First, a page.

• Around 800 BCE, an Assyrian text describes beets growing in the Hanging Gardens of Babylon, one of the wonders of the ancient world.
  • Modern beets are derived from their wild ancestors, sea beets, that grew along the coasts of Europe, southern Asia, and northern Africa. Beets from the time of the ancient Greeks and Romans were white and black rather than red! 
  • The Romans used the leaves of beets as an herb and medicine. They also considered beet juice to be a love potion.
  • People have used beet juice as a natural red dye since the 16th century, and Victorians in England in the 19th century used it to dye their hair. 
  • Sugar beets were first cultivated for their sugar in the middle of the 18th century in Germany and then in France in the early 19th century. The United States started growing sugar beets commercially in 1879 in California. Sugar beets have at least twice the amount of sugar as regular beets.
  • The world's heaviest beetroot weighed 52.88 pounds and was grown by a group of people in the United Kingdom in 2019. The longest beetroot was 28 feet, also produced in the UK, by Joe Atherton, in 2020.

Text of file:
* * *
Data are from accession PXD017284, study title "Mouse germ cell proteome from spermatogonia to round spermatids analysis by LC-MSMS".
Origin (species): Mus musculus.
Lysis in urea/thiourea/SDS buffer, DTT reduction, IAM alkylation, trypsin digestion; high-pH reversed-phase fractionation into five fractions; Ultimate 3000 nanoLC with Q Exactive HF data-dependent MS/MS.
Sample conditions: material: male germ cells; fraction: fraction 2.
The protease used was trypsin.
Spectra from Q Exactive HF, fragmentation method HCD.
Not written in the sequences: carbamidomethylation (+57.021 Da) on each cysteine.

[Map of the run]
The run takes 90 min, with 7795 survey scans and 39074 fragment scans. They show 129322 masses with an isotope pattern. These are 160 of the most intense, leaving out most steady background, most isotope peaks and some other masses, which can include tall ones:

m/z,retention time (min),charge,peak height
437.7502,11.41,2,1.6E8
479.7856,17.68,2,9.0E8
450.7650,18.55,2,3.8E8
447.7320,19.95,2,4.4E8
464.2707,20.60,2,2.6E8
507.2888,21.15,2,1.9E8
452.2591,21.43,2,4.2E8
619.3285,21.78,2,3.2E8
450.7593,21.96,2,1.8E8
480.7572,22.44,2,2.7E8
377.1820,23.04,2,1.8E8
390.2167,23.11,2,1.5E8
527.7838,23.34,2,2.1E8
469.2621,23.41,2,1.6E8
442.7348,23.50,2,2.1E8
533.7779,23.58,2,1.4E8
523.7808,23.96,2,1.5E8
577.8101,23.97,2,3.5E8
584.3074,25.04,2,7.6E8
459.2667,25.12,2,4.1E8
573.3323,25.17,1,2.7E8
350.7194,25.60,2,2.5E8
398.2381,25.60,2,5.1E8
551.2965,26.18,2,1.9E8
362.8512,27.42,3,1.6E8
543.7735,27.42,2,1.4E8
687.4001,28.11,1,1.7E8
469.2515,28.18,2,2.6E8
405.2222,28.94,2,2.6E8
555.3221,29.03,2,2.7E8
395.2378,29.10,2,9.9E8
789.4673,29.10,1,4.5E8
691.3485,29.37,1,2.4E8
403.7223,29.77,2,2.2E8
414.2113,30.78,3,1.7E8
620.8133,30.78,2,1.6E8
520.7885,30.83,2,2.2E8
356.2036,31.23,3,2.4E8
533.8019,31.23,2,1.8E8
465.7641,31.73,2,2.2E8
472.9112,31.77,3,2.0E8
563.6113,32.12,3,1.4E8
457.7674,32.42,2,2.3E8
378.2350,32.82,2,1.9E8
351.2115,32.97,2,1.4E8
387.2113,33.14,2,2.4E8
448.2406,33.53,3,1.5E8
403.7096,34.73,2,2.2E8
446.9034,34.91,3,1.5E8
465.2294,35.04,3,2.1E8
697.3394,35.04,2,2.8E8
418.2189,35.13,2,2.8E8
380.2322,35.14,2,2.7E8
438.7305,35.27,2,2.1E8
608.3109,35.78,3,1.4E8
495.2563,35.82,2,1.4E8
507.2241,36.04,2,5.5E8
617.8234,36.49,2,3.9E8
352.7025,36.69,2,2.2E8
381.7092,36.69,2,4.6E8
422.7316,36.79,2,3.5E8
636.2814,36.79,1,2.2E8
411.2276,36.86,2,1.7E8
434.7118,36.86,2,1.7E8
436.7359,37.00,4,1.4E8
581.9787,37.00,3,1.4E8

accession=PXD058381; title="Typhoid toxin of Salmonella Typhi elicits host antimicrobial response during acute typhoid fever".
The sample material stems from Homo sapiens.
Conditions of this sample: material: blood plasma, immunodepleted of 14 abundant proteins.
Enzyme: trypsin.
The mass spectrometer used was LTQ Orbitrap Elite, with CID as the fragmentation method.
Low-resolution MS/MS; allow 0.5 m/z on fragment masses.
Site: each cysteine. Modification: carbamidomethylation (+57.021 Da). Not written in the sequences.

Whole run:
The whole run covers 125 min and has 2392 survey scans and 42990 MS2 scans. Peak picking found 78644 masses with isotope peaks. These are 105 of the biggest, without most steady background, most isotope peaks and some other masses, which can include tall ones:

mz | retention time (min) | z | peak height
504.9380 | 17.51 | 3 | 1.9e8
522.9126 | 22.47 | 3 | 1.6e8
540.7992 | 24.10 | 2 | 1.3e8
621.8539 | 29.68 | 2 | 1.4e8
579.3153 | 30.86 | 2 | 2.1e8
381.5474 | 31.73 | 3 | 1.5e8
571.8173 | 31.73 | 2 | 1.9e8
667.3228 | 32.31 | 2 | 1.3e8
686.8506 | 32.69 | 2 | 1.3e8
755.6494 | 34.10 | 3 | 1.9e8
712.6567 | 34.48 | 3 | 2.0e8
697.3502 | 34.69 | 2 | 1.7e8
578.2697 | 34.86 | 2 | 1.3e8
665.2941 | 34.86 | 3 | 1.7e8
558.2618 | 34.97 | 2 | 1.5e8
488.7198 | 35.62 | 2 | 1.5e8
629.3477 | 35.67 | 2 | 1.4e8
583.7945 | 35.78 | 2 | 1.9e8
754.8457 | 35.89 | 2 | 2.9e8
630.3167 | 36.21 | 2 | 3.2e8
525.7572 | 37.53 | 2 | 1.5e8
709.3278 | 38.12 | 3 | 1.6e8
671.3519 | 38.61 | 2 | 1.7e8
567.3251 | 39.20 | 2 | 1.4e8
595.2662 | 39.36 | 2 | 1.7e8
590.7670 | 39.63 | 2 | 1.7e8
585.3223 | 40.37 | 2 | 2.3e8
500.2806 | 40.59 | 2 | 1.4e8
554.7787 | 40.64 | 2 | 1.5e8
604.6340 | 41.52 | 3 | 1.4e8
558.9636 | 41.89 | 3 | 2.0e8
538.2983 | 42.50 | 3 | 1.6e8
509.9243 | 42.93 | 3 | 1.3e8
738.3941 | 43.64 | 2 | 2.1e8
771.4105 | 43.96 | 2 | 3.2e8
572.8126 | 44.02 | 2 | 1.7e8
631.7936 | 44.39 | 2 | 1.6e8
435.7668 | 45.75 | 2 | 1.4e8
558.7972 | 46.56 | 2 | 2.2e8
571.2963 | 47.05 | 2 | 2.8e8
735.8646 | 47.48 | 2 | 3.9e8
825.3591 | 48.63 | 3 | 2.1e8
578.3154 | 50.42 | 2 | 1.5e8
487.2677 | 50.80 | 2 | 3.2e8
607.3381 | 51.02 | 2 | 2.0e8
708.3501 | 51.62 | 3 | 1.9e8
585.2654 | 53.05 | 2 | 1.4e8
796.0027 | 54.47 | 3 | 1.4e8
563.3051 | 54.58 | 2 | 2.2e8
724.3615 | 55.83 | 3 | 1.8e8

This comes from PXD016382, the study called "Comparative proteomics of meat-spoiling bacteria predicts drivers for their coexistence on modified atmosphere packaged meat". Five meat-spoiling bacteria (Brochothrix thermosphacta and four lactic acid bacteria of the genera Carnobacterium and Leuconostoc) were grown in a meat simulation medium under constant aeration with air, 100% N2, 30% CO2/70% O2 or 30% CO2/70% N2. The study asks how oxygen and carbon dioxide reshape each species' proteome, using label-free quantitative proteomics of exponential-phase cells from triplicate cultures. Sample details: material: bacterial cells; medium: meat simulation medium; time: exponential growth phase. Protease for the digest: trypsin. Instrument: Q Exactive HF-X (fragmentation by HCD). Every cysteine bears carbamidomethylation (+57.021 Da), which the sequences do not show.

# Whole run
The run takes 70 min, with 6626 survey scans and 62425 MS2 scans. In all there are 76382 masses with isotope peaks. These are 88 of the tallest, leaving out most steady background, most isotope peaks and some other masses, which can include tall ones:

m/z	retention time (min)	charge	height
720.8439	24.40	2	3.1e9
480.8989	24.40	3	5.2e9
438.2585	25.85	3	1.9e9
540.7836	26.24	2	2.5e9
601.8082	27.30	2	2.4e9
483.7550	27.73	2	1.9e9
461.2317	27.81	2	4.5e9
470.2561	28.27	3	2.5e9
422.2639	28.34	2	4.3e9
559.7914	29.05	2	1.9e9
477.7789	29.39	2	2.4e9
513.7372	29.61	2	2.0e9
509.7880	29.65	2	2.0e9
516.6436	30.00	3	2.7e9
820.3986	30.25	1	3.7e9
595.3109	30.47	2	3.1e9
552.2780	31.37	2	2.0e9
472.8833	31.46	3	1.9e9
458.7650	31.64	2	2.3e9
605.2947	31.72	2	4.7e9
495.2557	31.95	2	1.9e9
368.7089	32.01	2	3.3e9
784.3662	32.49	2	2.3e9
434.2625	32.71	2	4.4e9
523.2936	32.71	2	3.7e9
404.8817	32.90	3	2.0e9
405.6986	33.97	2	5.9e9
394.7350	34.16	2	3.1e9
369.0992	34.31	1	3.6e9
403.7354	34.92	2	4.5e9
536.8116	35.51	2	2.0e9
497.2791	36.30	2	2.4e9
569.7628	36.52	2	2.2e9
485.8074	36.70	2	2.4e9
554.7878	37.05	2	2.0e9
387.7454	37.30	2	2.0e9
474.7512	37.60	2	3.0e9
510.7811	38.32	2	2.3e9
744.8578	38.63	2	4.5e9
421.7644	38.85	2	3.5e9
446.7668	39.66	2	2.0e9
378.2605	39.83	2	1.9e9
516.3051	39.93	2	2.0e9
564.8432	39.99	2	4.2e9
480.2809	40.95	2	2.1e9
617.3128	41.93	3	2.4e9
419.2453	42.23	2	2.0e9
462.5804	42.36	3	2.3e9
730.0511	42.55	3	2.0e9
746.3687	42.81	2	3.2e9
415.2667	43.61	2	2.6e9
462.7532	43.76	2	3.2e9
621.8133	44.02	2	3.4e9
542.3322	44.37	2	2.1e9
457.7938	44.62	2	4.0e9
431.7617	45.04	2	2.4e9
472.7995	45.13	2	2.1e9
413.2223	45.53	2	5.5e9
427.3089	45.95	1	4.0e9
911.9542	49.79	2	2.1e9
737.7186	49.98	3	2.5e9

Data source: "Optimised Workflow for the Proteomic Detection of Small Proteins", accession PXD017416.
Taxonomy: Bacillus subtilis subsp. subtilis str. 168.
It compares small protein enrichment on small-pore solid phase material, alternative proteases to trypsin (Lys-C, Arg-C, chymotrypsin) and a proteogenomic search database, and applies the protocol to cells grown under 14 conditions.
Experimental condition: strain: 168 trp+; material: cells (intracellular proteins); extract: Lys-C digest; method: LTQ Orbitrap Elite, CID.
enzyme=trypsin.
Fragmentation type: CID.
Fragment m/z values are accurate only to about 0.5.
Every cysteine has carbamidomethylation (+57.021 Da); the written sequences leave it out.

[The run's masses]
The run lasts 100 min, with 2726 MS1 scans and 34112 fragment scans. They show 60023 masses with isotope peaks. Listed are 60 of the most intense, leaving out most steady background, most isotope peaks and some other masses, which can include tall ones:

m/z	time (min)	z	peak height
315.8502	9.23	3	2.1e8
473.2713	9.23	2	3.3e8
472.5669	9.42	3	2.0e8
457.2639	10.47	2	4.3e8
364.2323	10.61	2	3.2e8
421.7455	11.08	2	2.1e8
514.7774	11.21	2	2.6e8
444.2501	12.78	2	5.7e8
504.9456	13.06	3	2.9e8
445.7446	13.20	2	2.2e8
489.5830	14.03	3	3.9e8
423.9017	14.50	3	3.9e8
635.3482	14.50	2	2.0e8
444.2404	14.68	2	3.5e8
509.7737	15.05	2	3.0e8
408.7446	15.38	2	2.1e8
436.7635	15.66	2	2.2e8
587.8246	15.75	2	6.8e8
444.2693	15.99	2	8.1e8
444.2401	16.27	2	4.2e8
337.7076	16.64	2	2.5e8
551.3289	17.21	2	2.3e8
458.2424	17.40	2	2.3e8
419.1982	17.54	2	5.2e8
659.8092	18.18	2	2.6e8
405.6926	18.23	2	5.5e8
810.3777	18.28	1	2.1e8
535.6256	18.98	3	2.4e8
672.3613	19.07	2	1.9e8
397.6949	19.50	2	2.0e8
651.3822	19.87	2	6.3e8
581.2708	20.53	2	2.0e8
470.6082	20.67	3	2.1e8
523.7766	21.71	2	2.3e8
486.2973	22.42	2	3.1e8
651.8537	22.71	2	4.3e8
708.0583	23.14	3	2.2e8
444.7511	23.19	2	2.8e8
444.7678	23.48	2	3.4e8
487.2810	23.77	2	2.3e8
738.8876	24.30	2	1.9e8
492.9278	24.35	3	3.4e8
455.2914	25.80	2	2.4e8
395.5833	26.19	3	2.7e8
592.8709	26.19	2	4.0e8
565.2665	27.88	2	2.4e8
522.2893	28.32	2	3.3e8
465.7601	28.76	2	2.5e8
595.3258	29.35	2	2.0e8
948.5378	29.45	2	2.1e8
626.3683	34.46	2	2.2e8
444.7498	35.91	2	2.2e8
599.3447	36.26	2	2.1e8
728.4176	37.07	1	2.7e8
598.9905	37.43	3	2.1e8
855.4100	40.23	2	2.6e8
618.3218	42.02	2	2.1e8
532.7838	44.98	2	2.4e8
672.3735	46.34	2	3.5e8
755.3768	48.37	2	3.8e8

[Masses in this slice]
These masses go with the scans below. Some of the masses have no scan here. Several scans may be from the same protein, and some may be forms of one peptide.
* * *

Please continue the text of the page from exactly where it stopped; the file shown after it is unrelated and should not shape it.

Anatomy & Etymology

  • A beet, or beetroot, is the edible taproot of the beet plant. The taproot is the dominant, central root of a plant. Beet leaves are also good to eat. 
  • Beets are a member of the order of flowering plants called Caryophyllales, which includes bougainvillea, cacti, amaranth, carnations, spinach, chard, quinoa, and even Venus flytraps! 
  • Red beets get their color from betalain, a natural pigment. Betalain comes from the Latin name for beet, Beta vulgaris, and it's also responsible for the red color of bougainvillea flowers.
  • The word "beet" is from the Old English "bete," from the Latin "beta." 

How to Pick, Buy, & Eat

  • Beets are ready to be picked about seven to eight weeks after planting. The beet or root will be golf ball size or larger. To harvest, grab the plant's leaves or greens, down by the root, and pull. 
  • If you plan to cook the beet greens, cut them off from the root, wash them, and store them in a plastic bag in the fridge for one to two days. The beetroots will keep refrigerated for one to two weeks in a plastic bag.
  • Today there are several varieties of commercially-grown beets. The most common type in the United States is the Red Ace.
  • You can use beet juice to measure the PH level or acidity in a substance. When you add it to an acidic solution, it turns pink, but it turns yellow when you add it to an alkali.
  • To remove the inevitable pink stains from working with beets, rub your fingers with lemon juice and salt and wash with soap and water. There are several suggestions for removing fabric stains, but when rinsing, it's best to use lukewarm or cold water rather than hot to avoid making the stains permanent.